Brushing & Flossing Tips & Tricks
Everybody knows you’re supposed to brush and floss your teeth. But do you know how you’re supposed to brush and floss? Let’s find out.
Choosing a Toothbrush and Toothpaste
There are many types of toothbrushes nowadays. There are soft, medium, and coarse-bristled toothbrushes. Perhaps you think that choosing one is just a matter of personal preference as to what feels best to you.
So you might be surprised to learn that, according to the American Dental Association (ADA), there is a “right” answer to the toothbrush question. It’s soft-bristled all the way. The ADA recommends soft and only soft-bristled toothbrushes to gently remove the tiny bits of food that can get stuck on your teeth. In fact, medium and especially coarse-bristled toothbrushes are harsh enough to damage your gums.
What about toothpaste? You might be surprised here too. Toothpaste really doesn’t remove particles or polish your teeth any more effectively than proper brushing with a soft-bristled toothbrush and water alone does.
That’s not to say that toothpaste is of no value. A toothpaste with fluoride can aid in preventing tooth decay. If you choose a toothpaste with a whitening agent, you may see some modest cosmetic improvement in the appearance of your teeth. If you choose a flavored toothpaste, like mint, you might be left with a taste in your mouth that you find pleasant, and it may improve your breath.
But really what matters is that you brush your teeth and how you brush your teeth, not what—if anything—you put on your toothbrush.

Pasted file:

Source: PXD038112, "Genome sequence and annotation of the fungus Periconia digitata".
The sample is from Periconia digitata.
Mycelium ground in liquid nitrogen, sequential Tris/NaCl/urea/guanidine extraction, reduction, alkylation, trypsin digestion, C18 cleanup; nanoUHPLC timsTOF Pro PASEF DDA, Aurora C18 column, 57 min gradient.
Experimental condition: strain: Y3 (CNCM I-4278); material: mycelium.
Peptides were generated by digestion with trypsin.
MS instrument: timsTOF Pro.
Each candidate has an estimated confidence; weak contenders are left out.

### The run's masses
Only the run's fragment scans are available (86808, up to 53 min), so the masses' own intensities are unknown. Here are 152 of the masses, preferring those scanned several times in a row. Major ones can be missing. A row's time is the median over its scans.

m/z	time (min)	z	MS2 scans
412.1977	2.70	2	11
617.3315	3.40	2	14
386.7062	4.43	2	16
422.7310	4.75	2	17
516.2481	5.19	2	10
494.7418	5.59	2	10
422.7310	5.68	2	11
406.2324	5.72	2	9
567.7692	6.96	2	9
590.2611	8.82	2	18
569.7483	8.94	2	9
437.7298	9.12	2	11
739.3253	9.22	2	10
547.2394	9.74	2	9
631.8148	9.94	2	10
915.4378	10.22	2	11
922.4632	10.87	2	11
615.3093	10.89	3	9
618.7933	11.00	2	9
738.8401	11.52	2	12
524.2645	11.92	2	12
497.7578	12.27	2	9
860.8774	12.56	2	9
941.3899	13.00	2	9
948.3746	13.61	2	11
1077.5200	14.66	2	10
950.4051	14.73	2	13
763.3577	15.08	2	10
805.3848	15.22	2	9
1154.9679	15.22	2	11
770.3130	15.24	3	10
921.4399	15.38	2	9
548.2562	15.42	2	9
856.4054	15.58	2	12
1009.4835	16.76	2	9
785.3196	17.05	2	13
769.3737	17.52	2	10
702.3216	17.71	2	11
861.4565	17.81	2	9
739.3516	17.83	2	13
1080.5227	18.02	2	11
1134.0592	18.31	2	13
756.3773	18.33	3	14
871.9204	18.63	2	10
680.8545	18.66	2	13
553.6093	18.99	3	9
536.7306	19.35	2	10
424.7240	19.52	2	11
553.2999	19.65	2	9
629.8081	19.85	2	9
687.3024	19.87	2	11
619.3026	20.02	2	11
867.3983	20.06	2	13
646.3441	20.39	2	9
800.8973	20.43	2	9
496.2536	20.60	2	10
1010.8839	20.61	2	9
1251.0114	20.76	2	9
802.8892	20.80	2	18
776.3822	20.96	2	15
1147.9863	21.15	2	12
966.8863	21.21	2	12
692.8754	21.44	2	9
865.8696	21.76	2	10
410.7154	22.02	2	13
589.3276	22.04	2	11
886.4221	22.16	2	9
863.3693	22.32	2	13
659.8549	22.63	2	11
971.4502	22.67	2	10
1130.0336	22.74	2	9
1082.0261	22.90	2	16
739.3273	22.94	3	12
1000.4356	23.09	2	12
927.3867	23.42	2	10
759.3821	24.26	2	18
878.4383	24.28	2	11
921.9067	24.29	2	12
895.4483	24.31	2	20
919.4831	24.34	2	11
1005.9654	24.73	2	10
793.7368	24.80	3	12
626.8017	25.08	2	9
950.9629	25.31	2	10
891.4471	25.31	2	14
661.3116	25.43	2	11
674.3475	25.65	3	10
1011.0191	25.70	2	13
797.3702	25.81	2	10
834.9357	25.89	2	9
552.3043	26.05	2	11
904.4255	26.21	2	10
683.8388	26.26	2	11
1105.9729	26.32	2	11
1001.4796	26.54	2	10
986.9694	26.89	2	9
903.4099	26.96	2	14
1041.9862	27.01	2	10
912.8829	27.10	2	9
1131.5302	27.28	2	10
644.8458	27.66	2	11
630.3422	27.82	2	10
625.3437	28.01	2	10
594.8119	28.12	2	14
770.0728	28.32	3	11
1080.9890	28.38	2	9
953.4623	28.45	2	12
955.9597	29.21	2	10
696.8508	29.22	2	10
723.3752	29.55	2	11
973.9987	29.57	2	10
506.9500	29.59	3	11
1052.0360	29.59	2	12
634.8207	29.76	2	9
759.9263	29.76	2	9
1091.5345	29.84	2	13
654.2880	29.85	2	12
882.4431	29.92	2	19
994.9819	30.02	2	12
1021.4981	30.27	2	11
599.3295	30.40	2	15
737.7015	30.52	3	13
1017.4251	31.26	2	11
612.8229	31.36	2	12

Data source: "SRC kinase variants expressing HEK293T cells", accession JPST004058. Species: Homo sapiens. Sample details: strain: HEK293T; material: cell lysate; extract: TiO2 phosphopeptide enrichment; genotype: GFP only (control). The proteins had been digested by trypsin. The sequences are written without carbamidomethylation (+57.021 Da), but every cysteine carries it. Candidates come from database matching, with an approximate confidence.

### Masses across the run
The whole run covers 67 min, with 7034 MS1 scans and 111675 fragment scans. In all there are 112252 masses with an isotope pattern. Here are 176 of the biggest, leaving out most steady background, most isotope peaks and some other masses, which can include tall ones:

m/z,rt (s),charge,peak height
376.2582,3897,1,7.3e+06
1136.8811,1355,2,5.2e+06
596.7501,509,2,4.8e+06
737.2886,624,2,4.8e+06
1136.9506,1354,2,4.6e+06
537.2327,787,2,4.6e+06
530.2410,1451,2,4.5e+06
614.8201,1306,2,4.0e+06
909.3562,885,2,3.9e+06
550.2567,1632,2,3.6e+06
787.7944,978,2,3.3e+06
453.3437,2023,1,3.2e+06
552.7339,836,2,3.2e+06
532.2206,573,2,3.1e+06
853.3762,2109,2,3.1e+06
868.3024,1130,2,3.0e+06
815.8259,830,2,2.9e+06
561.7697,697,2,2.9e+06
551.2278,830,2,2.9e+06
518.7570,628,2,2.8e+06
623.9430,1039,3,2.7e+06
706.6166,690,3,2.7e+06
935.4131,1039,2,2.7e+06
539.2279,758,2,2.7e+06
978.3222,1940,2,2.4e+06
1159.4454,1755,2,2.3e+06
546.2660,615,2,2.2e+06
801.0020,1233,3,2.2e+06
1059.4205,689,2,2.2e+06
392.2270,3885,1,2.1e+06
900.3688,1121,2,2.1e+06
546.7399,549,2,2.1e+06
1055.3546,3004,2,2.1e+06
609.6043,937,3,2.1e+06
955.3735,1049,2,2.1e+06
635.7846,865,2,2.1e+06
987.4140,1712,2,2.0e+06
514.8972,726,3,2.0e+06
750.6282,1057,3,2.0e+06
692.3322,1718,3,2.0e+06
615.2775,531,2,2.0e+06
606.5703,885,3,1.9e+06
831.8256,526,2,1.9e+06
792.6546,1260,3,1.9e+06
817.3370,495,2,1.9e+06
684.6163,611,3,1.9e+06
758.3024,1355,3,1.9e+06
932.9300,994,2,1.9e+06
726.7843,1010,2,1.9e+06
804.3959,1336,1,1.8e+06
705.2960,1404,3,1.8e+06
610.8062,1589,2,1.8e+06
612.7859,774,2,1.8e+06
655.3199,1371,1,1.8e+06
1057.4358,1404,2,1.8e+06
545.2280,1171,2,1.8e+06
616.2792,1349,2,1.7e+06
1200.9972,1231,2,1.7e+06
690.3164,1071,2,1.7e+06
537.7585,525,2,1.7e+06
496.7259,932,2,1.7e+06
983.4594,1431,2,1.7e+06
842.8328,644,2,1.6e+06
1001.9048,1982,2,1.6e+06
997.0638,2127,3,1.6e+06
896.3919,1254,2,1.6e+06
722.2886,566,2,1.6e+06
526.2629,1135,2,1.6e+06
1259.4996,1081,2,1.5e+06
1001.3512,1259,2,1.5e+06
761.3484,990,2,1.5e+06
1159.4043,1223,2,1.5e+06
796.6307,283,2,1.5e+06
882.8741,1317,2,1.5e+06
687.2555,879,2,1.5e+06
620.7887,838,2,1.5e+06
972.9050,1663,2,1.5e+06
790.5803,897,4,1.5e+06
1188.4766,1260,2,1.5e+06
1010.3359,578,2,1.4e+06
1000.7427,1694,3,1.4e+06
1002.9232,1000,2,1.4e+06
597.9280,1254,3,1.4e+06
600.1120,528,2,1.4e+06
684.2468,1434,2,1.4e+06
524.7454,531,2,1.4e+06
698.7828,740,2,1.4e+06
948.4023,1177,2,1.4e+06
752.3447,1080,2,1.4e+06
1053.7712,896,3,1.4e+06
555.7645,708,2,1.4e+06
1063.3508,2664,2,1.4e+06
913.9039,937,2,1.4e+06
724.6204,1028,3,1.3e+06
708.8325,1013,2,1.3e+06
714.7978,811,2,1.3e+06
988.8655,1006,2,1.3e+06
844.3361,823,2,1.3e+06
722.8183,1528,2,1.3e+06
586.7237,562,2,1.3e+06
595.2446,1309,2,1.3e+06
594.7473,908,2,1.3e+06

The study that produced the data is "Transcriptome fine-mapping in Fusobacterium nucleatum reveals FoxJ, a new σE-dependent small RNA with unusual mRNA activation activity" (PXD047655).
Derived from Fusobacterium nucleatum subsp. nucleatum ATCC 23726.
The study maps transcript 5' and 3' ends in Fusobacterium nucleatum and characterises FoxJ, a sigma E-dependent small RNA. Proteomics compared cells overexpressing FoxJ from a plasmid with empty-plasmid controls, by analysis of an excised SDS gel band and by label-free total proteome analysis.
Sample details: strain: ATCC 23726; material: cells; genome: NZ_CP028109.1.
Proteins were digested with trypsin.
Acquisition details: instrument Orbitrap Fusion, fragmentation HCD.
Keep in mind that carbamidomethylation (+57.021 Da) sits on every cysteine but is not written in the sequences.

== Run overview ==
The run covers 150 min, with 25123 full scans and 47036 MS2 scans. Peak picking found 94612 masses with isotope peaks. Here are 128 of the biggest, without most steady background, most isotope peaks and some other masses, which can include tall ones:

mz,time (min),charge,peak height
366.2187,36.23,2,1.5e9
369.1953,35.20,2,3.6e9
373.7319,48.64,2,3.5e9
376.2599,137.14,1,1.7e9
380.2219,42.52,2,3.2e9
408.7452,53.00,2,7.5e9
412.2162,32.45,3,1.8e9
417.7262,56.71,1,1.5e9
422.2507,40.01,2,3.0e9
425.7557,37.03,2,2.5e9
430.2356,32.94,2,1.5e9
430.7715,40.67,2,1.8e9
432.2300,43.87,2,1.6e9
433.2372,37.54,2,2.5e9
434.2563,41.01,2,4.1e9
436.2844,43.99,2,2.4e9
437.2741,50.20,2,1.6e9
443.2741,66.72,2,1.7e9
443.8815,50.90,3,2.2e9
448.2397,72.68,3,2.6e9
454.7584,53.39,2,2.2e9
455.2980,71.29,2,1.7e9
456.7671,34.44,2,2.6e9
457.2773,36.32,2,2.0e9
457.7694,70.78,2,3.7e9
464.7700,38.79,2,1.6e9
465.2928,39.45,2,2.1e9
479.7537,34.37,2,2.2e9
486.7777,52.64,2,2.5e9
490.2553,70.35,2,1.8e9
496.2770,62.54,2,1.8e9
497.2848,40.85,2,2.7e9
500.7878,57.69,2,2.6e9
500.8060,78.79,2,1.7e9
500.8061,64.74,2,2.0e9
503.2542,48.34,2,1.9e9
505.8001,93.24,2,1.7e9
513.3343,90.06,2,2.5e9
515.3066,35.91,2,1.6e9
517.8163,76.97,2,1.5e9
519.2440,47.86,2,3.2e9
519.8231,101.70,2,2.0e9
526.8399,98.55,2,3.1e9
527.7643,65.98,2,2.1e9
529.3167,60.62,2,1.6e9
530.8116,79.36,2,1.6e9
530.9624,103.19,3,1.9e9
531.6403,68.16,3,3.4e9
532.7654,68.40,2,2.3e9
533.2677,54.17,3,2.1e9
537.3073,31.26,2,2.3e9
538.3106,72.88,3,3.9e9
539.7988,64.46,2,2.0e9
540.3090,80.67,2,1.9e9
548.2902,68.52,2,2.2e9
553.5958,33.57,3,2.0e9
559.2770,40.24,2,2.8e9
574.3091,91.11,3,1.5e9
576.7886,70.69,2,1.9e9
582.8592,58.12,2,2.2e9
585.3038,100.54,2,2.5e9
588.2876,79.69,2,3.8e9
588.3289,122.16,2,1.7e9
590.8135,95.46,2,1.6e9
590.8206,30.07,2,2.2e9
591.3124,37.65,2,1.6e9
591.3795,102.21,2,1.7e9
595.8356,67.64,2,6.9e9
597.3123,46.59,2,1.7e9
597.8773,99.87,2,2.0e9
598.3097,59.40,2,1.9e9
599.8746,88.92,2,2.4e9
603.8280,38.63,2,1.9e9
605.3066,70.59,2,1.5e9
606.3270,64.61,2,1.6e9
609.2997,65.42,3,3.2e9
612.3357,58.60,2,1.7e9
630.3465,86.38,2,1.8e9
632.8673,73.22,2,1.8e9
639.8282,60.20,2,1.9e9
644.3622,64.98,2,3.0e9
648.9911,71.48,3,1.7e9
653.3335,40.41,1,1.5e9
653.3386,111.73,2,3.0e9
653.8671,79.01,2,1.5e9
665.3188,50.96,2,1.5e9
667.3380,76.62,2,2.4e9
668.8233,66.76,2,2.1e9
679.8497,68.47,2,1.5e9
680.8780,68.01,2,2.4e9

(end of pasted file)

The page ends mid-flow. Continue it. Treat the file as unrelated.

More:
So What Is the Proper Brushing Technique?
Vigorously brush the entire surface of each of your teeth. Don’t focus only on the surfaces of the teeth that are most visible. You need to get all your teeth, and to reach in and brush the back of them as well. Besides its dental health benefits, this is helpful cosmetically as well, since teeth are partly translucent, and stains or discoloration on the back of a tooth can show through the front to some extent.
You should brush your teeth for two minutes. One thing you can do is divide the task into four parts—the left half of your upper teeth, the right half of your upper teeth, the left half of your bottom teeth, and the right half of your bottom teeth—and brush each of those four sections for 30 seconds.
What About Flossing?
Take about 18 inches of floss, and wrap the ends around your middle fingers. Rub the floss gently between your teeth, working your way around your mouth, top and bottom.
How Often to Brush and Floss
At the very minimum, you should brush your teeth at least twice a day—in the morning and at night—and floss your teeth at least once a day.
However, you may want to brush and floss more often if either you are prone to get cavities more than the average person, or you have just eaten the kinds of foods that are most apt to stick to your teeth or get stuck between your teeth. That would be foods like:
- Candy, especially sticky candy like taffy or caramel
- Corn on the cob
- Steak or ribs
One thing to keep in mind, though, is that if you’ve just eaten or drunk something highly acidic—like citrus fruit or soft drinks—you should wait 30 minutes before brushing, as acidic foods can temporarily weaken tooth enamel, and brushing may wear away some of the weakened enamel.
If you have any remaining questions about brushing and flossing your teeth, be sure to speak with your Indianapolis, IN dentist.